How will Mitsotakis handle relations with Turkey?

How will Mitsotakis handle relations with Turkey?

It is not easy to change the political climate between countries that have seen the worst in their past. A traumatic history of bloody wars followed by periods of fragile peace cannot eradicate a state of permanent hostility and mistrust ranging to hate, which can infest the way societies see each other.

I usually go into this semi-depressive state whenever Greece and Turkey have to come together and try once again to discuss ways of a “better neighborly relationship.” It happens after crises, but it also happens after a change of government. We start with hopes and ideas. But so far, we have ended with disappointment.

Such a period has just come up. As of July 7, we have a new government in Greece. A conservative, liberal government with a program of deep structural changes in running the country which already raised some eyebrows for creating an administration concentrating power at the top in order to “get the country swiftly on the road of economic growth”.

But this government came at a delicate moment of relations between Greece and Turkey, whereby the energy factor and the addition of powerful foreign players have moved the center of Turkish-Greek relations to the Cyprus platform. So it was no surprise that it was from Nicosia -the center of the energy politics of the region that we heard the new Greek prime minister sending the first signals of his foreign policy towards Turkey.

Kyriakos Mitsotakis said that there can be no solution in Cyprus unless the “outdated” system of guarantees and guarantor powers are abolished and that “the most important consideration of the Greek foreign policy is the termination of the Turkish army’s “occupation” in Cyprus. He added, though, that he is cautiously optimistic that a new framework for a common approach to the problem may result from the meeting between Cypriot leaders Nicos Anastasiades and Mustafa Akinci scheduled for Aug. 9. We need “a brave restart” in the bilateral relations, Mitsotakis said, although he added that such an approach progresses “in stages, it needs time and building of confidence”.

Confidence and trust, though, is not what one feels when reading the commentary on the Turkish side, whereby Mitsotakis’ suggestion for brave new steps in bilateral relations is seen as “empty words devoid of sincerity.” It is interesting to examine the diverse elements of such mistrust towards the new Greek government. Political commentators, such as Hüsamettin İnanç, think that Turks should not trust Greek political leaders because their country is “a bankrupt country that has no power without big powers such as the U.S. and Germany supporting it. It has no voice in the European Union. It is under the shadow of bigger powers and where there are no powers to support it, Greece has no self-determination.” Another one, Oğuzhan Bilgin, thinks that Greece and Greek governments should not be trusted in principle as their hostility has historical roots and is felt “just like every other nation that has been founded following the dispersion of an empire.” So, he concludes “Greece’s founding principles are based on anti-Turkish sentiments.”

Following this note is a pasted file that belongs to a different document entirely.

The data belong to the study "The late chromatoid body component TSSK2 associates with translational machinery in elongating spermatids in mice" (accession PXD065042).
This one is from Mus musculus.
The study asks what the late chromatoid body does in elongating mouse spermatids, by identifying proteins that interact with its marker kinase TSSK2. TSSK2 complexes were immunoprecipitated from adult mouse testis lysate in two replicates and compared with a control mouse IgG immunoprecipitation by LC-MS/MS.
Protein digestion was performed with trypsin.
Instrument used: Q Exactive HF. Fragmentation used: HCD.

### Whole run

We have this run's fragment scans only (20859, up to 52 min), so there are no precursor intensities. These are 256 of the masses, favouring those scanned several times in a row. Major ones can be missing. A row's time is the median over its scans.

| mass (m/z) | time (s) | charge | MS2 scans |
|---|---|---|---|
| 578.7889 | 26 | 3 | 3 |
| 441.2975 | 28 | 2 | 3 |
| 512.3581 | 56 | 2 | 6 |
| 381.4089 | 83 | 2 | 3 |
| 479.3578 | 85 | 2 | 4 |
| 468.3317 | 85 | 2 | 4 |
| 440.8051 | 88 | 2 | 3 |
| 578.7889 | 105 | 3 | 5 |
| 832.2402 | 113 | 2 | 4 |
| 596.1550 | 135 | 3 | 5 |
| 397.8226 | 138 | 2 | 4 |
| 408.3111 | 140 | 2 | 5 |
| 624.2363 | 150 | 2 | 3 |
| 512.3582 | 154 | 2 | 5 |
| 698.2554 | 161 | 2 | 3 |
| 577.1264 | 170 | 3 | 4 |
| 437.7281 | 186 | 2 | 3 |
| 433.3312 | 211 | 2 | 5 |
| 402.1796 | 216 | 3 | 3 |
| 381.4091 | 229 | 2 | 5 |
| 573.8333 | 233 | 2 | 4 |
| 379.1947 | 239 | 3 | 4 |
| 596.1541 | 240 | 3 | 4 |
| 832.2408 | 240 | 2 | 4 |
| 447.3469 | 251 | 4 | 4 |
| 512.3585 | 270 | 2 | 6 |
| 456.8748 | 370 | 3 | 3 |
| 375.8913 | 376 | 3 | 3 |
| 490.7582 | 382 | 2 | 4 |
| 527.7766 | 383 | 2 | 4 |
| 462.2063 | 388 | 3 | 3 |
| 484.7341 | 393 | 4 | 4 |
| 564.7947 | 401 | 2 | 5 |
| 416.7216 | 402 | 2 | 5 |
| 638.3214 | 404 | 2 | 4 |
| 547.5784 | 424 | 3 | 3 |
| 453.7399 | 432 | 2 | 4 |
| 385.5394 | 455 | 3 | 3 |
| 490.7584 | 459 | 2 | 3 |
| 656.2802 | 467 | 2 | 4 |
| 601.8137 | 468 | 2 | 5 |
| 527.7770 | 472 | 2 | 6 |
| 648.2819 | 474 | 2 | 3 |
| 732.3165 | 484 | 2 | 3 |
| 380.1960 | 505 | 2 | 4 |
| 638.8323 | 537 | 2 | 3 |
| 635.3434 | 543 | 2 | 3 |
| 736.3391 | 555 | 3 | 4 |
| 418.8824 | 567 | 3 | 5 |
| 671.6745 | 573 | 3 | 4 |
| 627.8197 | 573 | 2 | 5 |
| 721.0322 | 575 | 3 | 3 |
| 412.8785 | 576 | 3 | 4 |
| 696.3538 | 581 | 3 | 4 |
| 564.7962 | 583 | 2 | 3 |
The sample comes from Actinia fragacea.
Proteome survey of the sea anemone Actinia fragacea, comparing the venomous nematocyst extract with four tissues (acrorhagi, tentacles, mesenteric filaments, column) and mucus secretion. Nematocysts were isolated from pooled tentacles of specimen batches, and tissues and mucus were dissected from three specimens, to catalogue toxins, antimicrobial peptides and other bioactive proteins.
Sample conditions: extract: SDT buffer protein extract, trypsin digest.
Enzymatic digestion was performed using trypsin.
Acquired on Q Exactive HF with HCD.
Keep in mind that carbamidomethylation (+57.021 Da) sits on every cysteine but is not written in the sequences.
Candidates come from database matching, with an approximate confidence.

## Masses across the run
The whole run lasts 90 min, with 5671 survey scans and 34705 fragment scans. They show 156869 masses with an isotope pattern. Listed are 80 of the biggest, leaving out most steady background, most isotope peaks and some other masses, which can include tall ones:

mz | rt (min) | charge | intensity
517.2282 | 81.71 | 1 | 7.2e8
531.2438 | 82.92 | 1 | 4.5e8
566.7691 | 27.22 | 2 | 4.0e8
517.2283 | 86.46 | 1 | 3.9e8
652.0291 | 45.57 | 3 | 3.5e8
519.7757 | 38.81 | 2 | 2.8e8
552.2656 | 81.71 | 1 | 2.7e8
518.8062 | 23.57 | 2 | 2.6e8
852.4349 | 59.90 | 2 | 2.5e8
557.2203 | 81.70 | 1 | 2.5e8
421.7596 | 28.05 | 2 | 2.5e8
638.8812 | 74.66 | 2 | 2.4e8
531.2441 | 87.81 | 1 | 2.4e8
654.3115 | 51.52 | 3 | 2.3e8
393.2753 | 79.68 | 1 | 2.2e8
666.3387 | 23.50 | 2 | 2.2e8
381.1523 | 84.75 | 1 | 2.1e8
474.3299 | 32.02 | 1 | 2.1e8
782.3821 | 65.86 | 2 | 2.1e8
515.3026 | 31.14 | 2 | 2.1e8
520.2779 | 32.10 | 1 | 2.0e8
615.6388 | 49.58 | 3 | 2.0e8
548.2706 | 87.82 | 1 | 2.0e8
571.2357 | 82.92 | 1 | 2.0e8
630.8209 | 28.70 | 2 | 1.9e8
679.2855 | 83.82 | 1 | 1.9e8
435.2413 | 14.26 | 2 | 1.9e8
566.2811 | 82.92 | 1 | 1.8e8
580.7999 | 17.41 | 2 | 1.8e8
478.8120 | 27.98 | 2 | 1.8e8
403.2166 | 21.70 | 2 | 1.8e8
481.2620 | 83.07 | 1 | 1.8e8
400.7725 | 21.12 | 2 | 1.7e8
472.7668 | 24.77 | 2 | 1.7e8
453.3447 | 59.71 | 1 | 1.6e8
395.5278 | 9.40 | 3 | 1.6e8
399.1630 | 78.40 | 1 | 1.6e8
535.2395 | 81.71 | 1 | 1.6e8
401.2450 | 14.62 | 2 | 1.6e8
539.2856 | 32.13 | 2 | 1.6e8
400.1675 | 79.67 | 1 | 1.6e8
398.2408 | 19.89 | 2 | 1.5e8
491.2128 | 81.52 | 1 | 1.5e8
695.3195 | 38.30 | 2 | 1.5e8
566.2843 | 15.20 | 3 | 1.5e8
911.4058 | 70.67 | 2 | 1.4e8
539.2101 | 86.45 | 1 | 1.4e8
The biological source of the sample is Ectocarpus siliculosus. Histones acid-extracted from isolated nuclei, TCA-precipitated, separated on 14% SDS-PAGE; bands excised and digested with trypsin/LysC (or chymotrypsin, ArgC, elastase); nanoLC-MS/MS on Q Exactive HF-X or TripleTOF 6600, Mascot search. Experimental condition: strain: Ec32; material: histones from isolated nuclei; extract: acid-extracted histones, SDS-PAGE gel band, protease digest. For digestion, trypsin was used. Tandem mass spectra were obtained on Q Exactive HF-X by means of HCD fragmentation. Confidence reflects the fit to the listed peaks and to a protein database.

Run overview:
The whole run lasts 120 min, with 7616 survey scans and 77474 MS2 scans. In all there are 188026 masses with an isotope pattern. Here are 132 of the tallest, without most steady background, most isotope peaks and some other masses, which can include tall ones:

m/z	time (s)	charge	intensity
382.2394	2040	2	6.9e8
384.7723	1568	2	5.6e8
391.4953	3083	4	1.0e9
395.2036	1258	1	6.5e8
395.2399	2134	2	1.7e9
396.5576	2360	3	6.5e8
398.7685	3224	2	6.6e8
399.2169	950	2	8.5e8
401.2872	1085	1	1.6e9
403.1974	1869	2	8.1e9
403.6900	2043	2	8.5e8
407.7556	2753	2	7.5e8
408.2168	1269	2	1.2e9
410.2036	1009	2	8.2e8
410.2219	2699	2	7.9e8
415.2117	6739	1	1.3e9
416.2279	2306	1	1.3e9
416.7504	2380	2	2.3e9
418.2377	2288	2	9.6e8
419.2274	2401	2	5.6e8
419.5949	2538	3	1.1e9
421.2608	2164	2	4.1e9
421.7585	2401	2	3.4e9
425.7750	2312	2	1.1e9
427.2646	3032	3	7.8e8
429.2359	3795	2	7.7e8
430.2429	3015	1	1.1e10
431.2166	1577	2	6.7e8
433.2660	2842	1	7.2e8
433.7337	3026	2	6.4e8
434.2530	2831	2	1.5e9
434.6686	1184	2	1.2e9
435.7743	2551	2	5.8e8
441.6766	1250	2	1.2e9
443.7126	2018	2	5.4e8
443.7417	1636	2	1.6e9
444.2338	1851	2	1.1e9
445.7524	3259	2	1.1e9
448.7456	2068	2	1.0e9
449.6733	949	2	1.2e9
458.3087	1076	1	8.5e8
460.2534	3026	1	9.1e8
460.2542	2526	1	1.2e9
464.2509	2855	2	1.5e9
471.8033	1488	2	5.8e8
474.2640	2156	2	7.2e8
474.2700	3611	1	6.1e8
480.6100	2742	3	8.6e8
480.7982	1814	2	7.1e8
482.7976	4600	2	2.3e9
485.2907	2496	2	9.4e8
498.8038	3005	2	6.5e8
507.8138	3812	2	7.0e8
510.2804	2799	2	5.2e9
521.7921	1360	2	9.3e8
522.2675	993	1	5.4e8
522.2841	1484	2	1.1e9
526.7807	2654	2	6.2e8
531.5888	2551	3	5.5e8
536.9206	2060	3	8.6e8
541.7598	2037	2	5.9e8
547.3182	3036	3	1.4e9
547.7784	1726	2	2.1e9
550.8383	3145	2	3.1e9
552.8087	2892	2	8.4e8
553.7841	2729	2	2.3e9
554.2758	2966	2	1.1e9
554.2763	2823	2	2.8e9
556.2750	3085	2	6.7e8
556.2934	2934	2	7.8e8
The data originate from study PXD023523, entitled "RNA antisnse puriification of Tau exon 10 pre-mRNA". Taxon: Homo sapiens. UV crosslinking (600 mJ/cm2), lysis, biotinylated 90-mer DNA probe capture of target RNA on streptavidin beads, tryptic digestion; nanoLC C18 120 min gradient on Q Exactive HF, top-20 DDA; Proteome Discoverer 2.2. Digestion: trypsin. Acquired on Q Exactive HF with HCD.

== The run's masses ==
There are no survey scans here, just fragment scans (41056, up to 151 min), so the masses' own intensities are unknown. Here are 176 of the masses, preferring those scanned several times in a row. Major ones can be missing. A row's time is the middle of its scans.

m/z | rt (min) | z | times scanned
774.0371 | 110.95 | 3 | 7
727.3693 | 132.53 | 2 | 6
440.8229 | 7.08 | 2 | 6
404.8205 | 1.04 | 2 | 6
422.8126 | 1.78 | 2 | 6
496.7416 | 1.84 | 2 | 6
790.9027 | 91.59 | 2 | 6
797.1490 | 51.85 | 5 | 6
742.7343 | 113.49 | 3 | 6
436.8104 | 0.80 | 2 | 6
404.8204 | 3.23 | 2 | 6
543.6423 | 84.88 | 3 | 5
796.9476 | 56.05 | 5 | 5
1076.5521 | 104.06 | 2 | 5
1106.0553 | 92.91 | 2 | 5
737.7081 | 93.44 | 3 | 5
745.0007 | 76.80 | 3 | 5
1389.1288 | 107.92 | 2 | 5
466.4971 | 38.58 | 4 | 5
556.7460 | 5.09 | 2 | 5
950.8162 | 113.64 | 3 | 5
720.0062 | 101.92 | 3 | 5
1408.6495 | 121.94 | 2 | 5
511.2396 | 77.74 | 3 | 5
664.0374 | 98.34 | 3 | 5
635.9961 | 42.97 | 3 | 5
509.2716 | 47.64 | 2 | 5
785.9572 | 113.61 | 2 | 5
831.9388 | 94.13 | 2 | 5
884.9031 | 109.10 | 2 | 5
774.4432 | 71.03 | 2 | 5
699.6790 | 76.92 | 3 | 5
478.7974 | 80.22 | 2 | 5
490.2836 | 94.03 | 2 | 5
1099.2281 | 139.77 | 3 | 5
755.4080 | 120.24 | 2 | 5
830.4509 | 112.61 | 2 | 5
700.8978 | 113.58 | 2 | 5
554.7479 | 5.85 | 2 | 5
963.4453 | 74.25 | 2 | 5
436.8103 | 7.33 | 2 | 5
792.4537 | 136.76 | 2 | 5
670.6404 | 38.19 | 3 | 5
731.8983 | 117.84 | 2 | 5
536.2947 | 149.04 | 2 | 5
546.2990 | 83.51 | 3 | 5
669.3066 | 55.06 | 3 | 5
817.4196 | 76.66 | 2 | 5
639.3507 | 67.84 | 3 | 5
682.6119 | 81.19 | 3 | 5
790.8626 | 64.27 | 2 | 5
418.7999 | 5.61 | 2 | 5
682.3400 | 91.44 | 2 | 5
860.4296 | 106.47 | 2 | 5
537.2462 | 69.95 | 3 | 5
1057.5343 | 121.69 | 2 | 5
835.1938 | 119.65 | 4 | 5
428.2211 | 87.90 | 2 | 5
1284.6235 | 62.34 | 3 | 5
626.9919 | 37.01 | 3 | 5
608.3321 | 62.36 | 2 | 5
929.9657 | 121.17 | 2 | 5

So far, Greek commentators are cautious towards the new government. They need more concrete evidence about Mitsotakis’s ideas on what he means by “brave new steps” in order to make up their minds. At any rate, they have seen this play acted out before under Alexis Tsipras with similar brave steps and ambitious grand plans for a new era in the Turkish-Greek relations. However, and in spite of a difficult relationship, things improved during the last phase of the Syriza government and Tsipras’ successful visit to Turkey last February. It was followed by two meetings of Greek and Turkish defense delegations which resulted in an agreement of 20 points of Confidence Building Measures under Ministers Hulusi Akar and Evangelis Apostolakis. One wonders if Mitsotakis is to include this in his foreign policy towards Turkey.